Car Safety a Concern for All Ages

August 29, 2013
BY Linda L. Esterson
Ricky Lasser takes the family’s Toyota RAV4 to and from the University of Maryland, where he is a sophomore. (David Stuck)

Ricky Lasser takes the family’s Toyota RAV4 to and from the University of Maryland, where he is a sophomore.
(David Stuck)

Mandee and Steven Heinl were engaged in February 2011. As part of the planning for their June 2012 wedding, they went car shopping.

“We knew we wanted a family, and [we knew that] we were going to have this car when we started our family,” said Mandee of the 2012 Acura RDX they purchased in December 2011.

The pair had conducted quite a bit of research, studying crash, side-impact and front-impact ratings.

“Side-impact ratings were really important,” said Mandee. “That’s right where the baby sits.”

The Heinls, who welcomed son Samuel Martin on July 30, also wanted a car with side airbags for added protection, and they wanted something “bigger.”

“Car accidents in a tiny car with a baby in the car — the odds aren’t as good as if you’re in a bigger car that sits a little higher and has more substance to it,” she said. “When you look at an 18-wheeler next to a small car, it could go right under it.”

All cars on the market meet government and insurance industry standards for safety, according to C. Matt Fields, senior communications counsel for Consumer Reports. Yet, some rate higher than others in terms of reliability, safety and price.

According to Consumer Reports, a vehicle with good braking and emergency handling can help avoid an accident. Typically smaller, sportier vehicles perform well in these tests, and larger trucks are slower to maneuver. February 2013 Best Safety Performance Ratings by Consumer Reports ranked the top vehicles for dry braking at 60 mph as the Porsche Boxster, the Mercedes-Benz SLK250 and the Porsche Panamera S. The highest-rated cars for avoidance maneuvers, which help judge how capable a vehicle is when a driver is trying to steer around an obstacle at higher speeds, are the BMW 135i, the Mazda MX-5 Grand Touring and the Nissan 370Z Touring vehicles.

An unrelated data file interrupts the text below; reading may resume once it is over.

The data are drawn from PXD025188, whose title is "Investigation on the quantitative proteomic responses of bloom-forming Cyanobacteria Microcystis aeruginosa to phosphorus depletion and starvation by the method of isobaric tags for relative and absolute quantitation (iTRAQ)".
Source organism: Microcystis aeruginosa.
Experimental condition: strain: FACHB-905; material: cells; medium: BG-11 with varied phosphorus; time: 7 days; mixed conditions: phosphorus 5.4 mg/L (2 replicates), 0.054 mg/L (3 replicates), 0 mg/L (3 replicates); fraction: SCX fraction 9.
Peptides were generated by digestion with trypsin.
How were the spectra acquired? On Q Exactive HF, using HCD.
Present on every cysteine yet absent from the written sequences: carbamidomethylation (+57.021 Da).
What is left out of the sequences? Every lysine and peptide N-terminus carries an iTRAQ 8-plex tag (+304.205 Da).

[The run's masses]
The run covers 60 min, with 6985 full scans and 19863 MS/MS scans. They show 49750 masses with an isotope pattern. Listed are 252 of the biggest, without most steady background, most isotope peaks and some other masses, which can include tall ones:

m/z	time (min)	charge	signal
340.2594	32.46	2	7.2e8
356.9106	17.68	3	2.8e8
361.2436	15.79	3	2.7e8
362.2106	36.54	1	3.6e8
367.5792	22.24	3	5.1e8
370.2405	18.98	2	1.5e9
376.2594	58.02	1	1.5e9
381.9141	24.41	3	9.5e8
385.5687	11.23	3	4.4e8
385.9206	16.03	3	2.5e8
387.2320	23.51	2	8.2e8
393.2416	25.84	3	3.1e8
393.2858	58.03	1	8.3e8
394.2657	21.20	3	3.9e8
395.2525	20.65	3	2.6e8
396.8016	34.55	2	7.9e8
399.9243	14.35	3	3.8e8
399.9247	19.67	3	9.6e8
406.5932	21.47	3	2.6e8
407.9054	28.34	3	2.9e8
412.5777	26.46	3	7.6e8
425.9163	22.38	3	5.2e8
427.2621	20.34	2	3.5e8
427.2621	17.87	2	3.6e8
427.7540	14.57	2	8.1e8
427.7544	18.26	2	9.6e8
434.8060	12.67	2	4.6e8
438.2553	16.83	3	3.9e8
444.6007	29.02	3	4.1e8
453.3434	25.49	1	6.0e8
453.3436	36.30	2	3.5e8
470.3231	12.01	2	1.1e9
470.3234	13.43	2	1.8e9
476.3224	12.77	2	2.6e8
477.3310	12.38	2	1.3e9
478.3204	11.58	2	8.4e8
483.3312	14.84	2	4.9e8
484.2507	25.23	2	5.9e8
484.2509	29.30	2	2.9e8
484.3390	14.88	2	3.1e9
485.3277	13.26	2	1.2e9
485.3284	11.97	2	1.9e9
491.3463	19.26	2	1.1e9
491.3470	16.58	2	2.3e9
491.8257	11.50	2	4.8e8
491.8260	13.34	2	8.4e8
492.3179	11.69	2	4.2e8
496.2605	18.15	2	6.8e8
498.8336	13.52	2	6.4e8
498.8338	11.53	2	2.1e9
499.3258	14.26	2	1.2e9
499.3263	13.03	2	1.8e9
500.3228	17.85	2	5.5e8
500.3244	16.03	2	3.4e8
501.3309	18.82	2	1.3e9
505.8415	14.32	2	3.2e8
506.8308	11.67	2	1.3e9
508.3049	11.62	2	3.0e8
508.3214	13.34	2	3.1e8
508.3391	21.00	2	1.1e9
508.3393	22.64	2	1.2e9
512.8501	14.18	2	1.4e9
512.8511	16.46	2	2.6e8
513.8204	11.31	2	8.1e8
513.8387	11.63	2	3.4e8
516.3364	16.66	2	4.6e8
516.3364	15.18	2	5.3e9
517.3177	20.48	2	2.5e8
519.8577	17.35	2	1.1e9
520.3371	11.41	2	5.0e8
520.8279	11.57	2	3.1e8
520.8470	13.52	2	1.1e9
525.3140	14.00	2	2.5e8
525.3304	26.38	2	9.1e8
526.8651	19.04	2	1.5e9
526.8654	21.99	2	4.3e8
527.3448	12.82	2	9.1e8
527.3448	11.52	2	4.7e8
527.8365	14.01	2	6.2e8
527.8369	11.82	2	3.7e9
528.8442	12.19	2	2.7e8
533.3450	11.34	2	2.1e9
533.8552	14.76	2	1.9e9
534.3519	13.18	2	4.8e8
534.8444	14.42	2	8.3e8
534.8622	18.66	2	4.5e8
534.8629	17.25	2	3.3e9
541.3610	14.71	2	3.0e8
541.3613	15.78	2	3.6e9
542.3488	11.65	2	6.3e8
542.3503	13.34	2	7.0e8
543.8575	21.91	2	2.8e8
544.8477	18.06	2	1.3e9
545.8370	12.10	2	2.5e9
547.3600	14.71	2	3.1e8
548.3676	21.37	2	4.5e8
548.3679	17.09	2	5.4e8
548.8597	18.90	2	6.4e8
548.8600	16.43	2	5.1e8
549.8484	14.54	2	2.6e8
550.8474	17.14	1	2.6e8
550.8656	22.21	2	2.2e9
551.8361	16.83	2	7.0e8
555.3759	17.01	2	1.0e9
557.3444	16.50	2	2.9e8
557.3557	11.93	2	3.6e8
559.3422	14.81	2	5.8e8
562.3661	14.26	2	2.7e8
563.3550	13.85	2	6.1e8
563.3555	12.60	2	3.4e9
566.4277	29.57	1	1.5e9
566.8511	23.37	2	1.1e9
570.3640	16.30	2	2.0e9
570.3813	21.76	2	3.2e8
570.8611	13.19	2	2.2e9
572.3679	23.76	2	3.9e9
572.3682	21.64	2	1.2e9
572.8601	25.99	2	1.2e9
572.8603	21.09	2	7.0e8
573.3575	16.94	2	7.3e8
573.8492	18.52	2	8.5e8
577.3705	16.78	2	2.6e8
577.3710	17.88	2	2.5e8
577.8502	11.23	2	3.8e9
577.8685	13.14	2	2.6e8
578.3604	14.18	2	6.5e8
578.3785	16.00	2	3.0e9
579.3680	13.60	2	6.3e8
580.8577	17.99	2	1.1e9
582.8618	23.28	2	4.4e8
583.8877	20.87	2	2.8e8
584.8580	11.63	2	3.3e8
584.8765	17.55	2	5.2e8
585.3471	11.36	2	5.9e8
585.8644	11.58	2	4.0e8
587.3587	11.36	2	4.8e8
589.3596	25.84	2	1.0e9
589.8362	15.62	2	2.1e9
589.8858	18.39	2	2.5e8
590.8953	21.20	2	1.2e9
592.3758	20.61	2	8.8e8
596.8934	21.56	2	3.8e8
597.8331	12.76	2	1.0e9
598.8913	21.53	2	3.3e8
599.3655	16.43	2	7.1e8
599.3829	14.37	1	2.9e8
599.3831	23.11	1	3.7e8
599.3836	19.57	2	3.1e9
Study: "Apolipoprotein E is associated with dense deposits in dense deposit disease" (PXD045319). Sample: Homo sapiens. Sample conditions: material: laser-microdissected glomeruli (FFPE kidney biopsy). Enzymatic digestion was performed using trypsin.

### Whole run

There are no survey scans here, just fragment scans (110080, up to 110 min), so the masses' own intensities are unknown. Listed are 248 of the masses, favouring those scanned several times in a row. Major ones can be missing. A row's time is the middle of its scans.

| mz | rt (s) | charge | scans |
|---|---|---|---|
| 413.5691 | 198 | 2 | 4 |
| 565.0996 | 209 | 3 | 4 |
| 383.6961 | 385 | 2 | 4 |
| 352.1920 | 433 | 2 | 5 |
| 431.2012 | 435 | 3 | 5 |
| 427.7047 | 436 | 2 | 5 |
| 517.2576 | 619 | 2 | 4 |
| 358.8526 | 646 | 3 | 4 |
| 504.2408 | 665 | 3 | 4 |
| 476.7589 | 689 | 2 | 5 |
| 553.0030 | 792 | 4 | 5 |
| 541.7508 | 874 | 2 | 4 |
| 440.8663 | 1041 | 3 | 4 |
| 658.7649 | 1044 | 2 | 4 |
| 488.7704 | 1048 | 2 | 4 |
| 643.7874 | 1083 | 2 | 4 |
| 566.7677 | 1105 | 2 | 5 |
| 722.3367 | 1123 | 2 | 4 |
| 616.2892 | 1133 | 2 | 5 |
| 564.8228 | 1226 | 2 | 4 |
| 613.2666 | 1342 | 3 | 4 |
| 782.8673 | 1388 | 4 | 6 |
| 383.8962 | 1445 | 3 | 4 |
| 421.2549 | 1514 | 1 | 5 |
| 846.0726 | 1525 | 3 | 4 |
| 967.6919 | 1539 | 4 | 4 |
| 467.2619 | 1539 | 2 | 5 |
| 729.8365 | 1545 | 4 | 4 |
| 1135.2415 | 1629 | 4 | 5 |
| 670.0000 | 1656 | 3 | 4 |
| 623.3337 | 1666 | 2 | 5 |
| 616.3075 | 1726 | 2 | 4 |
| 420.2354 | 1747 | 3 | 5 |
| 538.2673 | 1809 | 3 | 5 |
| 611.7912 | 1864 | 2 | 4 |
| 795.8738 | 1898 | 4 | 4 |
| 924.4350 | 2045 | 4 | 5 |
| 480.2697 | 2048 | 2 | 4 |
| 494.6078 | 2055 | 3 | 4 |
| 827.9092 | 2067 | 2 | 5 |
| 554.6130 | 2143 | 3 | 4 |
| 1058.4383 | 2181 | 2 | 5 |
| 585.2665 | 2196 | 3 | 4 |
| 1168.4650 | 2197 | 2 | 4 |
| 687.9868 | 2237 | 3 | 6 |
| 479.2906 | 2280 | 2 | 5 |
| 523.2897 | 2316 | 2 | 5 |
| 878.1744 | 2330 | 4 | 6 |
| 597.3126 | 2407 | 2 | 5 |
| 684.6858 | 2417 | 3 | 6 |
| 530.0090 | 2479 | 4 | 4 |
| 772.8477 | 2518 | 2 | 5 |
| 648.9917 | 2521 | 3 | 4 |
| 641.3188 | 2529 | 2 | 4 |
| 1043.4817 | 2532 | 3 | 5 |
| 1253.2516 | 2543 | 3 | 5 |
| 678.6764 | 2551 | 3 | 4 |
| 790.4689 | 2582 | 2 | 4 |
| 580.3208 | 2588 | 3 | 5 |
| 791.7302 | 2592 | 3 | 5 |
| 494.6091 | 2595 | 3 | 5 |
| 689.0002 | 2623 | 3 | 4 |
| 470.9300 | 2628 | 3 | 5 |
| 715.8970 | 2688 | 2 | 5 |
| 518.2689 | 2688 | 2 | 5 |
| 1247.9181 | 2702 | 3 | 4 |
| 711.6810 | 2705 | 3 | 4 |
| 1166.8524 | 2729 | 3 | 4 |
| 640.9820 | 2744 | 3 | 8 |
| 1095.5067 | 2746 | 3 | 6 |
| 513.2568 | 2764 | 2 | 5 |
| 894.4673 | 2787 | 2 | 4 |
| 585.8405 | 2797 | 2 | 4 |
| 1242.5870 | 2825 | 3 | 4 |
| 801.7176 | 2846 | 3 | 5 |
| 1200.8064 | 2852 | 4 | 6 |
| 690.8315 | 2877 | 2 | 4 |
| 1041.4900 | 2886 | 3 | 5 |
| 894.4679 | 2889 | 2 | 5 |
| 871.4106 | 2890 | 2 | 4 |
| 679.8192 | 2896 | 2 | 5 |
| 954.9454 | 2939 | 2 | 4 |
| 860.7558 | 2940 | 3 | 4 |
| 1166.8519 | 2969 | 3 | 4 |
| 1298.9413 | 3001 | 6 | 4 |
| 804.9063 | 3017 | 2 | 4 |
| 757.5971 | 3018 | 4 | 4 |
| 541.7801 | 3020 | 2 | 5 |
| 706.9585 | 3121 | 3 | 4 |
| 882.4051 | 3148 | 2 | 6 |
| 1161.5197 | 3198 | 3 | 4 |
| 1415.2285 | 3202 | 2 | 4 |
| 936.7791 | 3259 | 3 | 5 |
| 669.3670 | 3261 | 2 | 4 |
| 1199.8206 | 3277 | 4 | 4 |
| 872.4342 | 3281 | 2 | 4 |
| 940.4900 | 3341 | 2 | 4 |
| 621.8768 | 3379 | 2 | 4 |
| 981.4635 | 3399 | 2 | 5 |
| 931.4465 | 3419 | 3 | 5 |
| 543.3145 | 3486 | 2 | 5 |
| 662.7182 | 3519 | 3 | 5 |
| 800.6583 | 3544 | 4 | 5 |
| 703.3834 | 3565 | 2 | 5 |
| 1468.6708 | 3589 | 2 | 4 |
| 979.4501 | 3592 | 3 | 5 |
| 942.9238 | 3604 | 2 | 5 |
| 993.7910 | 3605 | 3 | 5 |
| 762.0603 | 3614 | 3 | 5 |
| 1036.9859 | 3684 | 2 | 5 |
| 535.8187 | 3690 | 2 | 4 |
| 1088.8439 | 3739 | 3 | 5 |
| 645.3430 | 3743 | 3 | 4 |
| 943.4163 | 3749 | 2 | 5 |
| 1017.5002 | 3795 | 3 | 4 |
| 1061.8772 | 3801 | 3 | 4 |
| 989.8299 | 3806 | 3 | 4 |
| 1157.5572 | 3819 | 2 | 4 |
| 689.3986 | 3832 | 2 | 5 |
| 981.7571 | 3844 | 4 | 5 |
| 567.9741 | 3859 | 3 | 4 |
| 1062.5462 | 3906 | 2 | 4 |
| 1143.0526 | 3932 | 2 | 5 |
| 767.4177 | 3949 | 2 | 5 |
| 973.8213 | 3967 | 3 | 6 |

U.S. News & World Report rated the Honda CR-V as best compact SUV for families in its 2013 survey.

“While some competing SUVs offer more power, the 2013 Honda CR-V shines with nimble handling, a roomy interior and a standard rearview camera,” the study summary states.

Other cars touted were the Chevrolet Equinox and the Ford Escape.

Caryn Lasser began her research months before she purchased a new car to be shared by two of her sons. Phil, a graduate student at George Washington University, and Ricky, a sophomore at the University of Maryland, began driving by sharing the family Honda Odyssey. Last December, after multiple repairs culminated in the need for a new transmission, they began the hunt for something else.

A hand-me-down from their grandparents netted the young men a Lincoln Town Car. But a routine oil check and tuneup in early summer revealed issues that needed repair. Both worked for the summer at Camp Airy, and they borrowed their dad’s Toyota 4Runner for trips back and forth.

Caryn and her husband, Mike, researched the Toyota RAV4, the Honda CR-V and other vehicles to be an upgrade for their sons to use for trips to and from camp, school and home. The Lassers combed through Consumer Reports magazines, attended the International Auto Show and scoured online sites for safety records, air-bag ratings, crash-test results and maintenance records.

They found a dealer in Virginia with more than 40 certified pre-owned RAV4 vehicles in stock. A 2010 had come off lease and had just 13,000 miles on the odometer.

“We wanted something decent in the snow, and we knew the need was there to be able to transport belongings to and from camp and to and from college,” said Caryn of the decision to go with an SUV. “It sits a little higher and has better visibility for the driver, and it’s a little sturdier than a regular sedan.”

The crash-test ratings and reliability rankings gives Caryn a “peace of mind” that the car would not break down in an unsafe area.

“I don’t want the kids stranded if there’s an emergency breakdown anywhere at night,” she said. “If it didn’t crash test well, even with the reliability, we wouldn’t have considered it.”

Linda Esterson is an area freelancer writer.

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